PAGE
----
- Name: Haskell Harris
- Last purchase you made that is hanging on your wall? Well they aren't all that new, but I still love the 18th century maps of Europe that I found in New York with my Mom (an Interior Designer in Virginia). Eventually, I'd like to collect maps of every place I've ever lived, from the ones of Europe to some antique renderings of Virginia, Alabama, Charleston, and beyond. Now that I've moved to Charleston, South Carolina, I have the maps of Europe hanging from antique brass chains in the living room. (Map on bookshelf is Haskell's as seen on stylecourt)
- What's the item you've had the longest hanging on your wall? I guess the items I've had longest are the personal mementos framed in sandwich glass that pick up the paint color of whatever wall they happen to be hanging against. My favorites include a poem called, "Vaudville" by my high school English teacher Jean Smith, letters from my Father and Grandmother, and old black and white Polaroids from some of the first photo shoots I ever went on as a magazine editor.
- Favorite place to buy art? I don't have the luxury of buying much fine art, but I have always admired Francine Van Hove's black and white studies of women sleeping. There is something soothing and quiet about them. I also love Barbara Cole's ethereal underwater photographs. They have a similar, tranquil quality too. When I buy art, it's usually from places like Antique and Vintage Furniture on Main Street in High Point, North Carolina. The kind of places that sell old landscape paintings, pressed botanicals, portraits, and the like. I also frequent online shops like Perch Home (perch-home.com) in New Orleans for affordable art and right now the owner, Caroline, has the most incredible shadowboxes full of white butterflies that I have my eye on. I think they would look absolutely amazing on a glossy navy blue wall over a settee in an entryway. I also think books are a great way to create art out of nothing. Last year I stumbled upon a fantastic company that binds classic books in metallic and vibrantly colored leathers that is absolutely wonderful. I could seriously live in a house that just had a sofa, a bed, and lots and lots and lots of books (and maybe a fireplace). (Van Hove black and white studies from nouvellesimages.com, cover from evelynej.unblog.fr, white butterflies from perch-home.com)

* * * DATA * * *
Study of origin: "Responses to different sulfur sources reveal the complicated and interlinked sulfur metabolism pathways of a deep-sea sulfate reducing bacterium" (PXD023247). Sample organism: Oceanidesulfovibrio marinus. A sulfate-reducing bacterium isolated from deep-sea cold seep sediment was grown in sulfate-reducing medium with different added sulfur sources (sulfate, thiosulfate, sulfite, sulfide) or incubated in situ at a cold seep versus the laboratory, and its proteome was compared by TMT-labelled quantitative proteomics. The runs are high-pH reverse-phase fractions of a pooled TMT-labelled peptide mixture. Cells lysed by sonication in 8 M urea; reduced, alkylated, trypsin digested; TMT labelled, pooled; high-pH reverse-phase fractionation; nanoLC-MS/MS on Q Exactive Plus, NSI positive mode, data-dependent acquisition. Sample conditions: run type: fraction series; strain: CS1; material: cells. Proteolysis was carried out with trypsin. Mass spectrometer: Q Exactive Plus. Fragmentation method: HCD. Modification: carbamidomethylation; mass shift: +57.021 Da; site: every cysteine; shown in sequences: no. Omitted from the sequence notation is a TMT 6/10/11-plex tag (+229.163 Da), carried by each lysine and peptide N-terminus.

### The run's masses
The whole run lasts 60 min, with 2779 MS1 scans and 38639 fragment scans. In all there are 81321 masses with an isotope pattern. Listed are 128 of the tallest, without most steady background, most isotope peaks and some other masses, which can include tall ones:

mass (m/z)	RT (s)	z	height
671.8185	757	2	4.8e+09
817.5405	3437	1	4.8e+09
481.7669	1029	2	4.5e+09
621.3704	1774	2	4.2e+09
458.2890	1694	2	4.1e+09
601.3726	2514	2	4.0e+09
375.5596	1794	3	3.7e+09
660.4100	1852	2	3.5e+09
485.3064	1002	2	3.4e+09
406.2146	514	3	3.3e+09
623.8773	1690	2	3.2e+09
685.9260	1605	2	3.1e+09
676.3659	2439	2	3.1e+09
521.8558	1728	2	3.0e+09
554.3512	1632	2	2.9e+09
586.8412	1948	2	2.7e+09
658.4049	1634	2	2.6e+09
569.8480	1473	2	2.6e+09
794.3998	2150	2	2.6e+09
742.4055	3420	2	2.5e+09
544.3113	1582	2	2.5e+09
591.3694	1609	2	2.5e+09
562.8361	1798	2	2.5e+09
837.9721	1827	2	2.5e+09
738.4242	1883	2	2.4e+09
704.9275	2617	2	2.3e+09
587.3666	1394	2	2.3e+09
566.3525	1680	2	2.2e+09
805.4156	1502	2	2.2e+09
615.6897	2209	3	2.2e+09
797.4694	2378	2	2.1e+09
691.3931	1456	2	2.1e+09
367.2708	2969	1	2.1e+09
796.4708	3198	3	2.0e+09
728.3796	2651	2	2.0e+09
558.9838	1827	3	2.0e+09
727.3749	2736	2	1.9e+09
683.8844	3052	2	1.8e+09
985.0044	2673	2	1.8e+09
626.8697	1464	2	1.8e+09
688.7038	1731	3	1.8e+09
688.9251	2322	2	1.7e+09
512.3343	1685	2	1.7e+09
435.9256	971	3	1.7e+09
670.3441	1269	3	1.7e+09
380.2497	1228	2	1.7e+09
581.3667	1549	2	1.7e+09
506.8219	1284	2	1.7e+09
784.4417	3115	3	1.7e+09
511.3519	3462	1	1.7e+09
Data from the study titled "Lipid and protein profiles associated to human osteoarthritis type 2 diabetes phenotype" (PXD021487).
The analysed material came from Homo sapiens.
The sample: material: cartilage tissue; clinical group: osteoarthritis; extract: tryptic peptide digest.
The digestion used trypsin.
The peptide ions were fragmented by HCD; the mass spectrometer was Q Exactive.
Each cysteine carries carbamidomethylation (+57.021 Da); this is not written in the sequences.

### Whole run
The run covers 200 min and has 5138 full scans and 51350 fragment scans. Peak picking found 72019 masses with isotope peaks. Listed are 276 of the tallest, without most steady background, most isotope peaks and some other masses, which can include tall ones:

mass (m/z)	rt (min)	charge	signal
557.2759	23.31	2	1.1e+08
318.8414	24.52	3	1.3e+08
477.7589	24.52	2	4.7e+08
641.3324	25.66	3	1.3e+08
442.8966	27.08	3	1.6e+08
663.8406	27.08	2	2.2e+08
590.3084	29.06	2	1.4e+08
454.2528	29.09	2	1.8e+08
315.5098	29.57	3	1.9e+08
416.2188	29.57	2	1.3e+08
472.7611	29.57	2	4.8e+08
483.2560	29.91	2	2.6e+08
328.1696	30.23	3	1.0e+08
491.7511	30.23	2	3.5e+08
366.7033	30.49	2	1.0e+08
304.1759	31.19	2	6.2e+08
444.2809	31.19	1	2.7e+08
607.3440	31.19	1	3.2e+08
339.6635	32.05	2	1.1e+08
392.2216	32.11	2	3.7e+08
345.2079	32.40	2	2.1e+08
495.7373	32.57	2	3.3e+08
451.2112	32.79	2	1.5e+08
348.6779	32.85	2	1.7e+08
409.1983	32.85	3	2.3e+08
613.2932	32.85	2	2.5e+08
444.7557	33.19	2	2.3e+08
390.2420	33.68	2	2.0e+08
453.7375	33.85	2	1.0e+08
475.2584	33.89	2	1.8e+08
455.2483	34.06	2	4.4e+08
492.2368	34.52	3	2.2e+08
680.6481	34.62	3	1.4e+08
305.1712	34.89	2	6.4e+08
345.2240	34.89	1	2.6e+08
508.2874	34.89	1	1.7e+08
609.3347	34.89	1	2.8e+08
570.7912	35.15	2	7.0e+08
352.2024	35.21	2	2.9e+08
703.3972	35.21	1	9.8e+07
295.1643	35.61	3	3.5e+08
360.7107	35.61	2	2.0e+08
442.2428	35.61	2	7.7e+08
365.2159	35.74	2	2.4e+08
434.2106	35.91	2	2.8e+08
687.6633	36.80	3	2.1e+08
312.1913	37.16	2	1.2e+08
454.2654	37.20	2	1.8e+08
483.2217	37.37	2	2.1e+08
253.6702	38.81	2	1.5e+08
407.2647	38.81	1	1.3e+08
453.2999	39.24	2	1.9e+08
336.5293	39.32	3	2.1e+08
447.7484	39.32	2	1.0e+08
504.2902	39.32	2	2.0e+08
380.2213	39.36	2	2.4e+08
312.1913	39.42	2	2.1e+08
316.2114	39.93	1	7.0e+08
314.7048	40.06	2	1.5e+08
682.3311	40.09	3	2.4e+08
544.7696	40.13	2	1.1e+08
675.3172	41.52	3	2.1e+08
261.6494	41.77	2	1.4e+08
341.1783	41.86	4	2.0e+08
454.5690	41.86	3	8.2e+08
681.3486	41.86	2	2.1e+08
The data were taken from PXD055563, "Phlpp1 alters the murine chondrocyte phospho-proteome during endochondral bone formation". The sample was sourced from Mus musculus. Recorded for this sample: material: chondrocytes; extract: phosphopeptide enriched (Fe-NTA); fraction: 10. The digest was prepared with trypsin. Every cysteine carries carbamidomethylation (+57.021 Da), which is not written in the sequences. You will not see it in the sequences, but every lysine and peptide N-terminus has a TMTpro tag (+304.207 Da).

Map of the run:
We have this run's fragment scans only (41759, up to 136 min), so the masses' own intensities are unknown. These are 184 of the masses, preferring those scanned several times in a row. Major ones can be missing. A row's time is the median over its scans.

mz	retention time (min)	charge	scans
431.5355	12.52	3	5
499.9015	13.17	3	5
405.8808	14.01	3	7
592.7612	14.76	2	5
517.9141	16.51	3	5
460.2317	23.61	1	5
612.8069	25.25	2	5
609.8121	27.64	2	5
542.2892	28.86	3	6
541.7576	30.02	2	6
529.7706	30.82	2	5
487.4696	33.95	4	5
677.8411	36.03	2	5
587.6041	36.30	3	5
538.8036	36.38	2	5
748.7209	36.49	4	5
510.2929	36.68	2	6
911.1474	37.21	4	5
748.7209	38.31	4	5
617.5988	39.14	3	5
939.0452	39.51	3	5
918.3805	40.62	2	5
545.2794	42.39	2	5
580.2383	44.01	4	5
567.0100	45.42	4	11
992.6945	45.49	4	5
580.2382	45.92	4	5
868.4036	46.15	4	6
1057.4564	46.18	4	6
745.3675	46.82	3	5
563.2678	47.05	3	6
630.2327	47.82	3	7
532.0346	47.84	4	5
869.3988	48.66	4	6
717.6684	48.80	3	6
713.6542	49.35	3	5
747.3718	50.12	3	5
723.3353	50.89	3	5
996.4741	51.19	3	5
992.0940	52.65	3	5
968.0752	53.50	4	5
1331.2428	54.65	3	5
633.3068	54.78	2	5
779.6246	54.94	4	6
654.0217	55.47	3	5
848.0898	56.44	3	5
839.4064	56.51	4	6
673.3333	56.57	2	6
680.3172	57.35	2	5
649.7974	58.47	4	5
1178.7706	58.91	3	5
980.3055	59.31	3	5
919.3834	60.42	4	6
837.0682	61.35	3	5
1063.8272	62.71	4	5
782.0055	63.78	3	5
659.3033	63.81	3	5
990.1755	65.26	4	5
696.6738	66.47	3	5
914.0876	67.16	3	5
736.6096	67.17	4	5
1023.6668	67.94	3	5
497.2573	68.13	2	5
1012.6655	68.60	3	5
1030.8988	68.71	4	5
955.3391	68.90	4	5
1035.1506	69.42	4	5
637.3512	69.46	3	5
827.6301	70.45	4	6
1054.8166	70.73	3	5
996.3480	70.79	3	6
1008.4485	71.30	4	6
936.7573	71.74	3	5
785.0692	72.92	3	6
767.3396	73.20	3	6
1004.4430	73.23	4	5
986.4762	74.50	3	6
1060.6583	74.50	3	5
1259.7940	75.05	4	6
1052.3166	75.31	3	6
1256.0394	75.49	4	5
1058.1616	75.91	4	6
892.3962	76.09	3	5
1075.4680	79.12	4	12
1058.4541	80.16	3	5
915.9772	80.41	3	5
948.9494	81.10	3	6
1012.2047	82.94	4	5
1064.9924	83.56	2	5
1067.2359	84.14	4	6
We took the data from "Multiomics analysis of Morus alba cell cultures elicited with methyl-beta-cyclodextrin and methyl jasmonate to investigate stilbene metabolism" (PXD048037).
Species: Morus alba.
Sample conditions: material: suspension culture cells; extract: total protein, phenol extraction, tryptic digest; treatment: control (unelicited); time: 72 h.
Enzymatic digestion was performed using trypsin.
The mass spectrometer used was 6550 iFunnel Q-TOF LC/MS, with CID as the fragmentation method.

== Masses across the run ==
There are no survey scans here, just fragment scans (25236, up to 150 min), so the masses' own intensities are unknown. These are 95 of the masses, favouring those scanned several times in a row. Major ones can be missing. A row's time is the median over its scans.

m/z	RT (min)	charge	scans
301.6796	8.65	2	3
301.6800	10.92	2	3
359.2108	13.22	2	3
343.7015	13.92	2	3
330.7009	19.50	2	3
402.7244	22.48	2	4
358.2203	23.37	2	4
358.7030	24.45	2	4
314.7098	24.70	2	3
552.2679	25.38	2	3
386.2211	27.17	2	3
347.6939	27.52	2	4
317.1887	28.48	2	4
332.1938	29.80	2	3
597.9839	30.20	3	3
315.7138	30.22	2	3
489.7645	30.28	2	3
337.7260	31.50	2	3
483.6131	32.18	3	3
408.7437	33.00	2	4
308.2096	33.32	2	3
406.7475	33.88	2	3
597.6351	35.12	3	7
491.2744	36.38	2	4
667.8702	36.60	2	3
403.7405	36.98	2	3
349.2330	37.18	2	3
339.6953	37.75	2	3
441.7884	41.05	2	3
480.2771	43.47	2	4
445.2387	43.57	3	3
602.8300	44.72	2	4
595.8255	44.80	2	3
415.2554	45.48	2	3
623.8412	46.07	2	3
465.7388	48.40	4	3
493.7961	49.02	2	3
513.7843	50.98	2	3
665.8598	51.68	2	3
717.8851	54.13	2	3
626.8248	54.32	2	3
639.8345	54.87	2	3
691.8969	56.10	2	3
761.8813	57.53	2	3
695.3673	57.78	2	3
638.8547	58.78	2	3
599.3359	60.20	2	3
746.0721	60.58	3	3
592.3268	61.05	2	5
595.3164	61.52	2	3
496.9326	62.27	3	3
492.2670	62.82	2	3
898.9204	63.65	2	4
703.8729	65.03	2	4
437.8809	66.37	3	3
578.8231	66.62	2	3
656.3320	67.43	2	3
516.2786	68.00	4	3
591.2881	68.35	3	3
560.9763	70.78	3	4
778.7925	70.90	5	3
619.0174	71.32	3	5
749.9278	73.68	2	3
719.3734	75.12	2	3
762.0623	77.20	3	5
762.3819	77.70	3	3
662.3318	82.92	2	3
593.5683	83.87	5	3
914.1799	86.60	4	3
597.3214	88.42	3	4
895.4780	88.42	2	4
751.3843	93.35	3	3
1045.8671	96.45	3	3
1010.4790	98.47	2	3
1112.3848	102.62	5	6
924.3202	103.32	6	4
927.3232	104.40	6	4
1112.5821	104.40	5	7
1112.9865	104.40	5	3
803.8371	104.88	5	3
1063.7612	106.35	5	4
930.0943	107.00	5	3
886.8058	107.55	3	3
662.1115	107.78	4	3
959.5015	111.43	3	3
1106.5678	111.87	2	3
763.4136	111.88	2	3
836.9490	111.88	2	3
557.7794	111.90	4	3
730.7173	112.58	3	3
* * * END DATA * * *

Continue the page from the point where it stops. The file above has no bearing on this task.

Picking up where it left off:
- Do you collect anything? I collect all kinds of things: hourglasses, mirrors, intaglios, keys, etc. I have the hourglasses scattered about on a bookshelves and bedside tables and things but I've clustered all the mirrors around my vanity - salon wall style. (Haskel's collection of mirrors from Southern Living)
- Any advice for those exhibiting art in their homes? Think of the art in your house as a way to tell the story of your life. When I think back on my favorite example of this idea, I think of an old beach house belonging to my cousins in Wrightsville Beach, North Carolina. The house was built in the twenties and was full of great details. My favorite spot was a long hallway covered in white v-groove panelling that had sepia photographs of the family taken at the exact same time of year, every year. Above the photo there was a worn brass and linen label with the year handwritten on it. As you moved down the hallway, you literally watched the family grow up year by year. I love that sort of feeling in a house. The feeling that it's not just stuff, that it means something to the person who tacked it up, that it conjures a memory, an emotion, etc.(Haskell's Birmingham living room as seen in Southern Living)
Wednesday, March 10, 2010
Garden & Gun magazine's tag line is, "Soul of the new South". I think the same thing can be said of design and editorial talent, Haskell Harris. Mixing rustic country with Southern glam and tradition she's bringing fresh style to unpredictable places, like Garden & Gun. I love what she does and how every detail matters in her work. Thanks so much for participating in our Q&A, Haskell! (Haskell at her Birmingham cottage from Southern Living)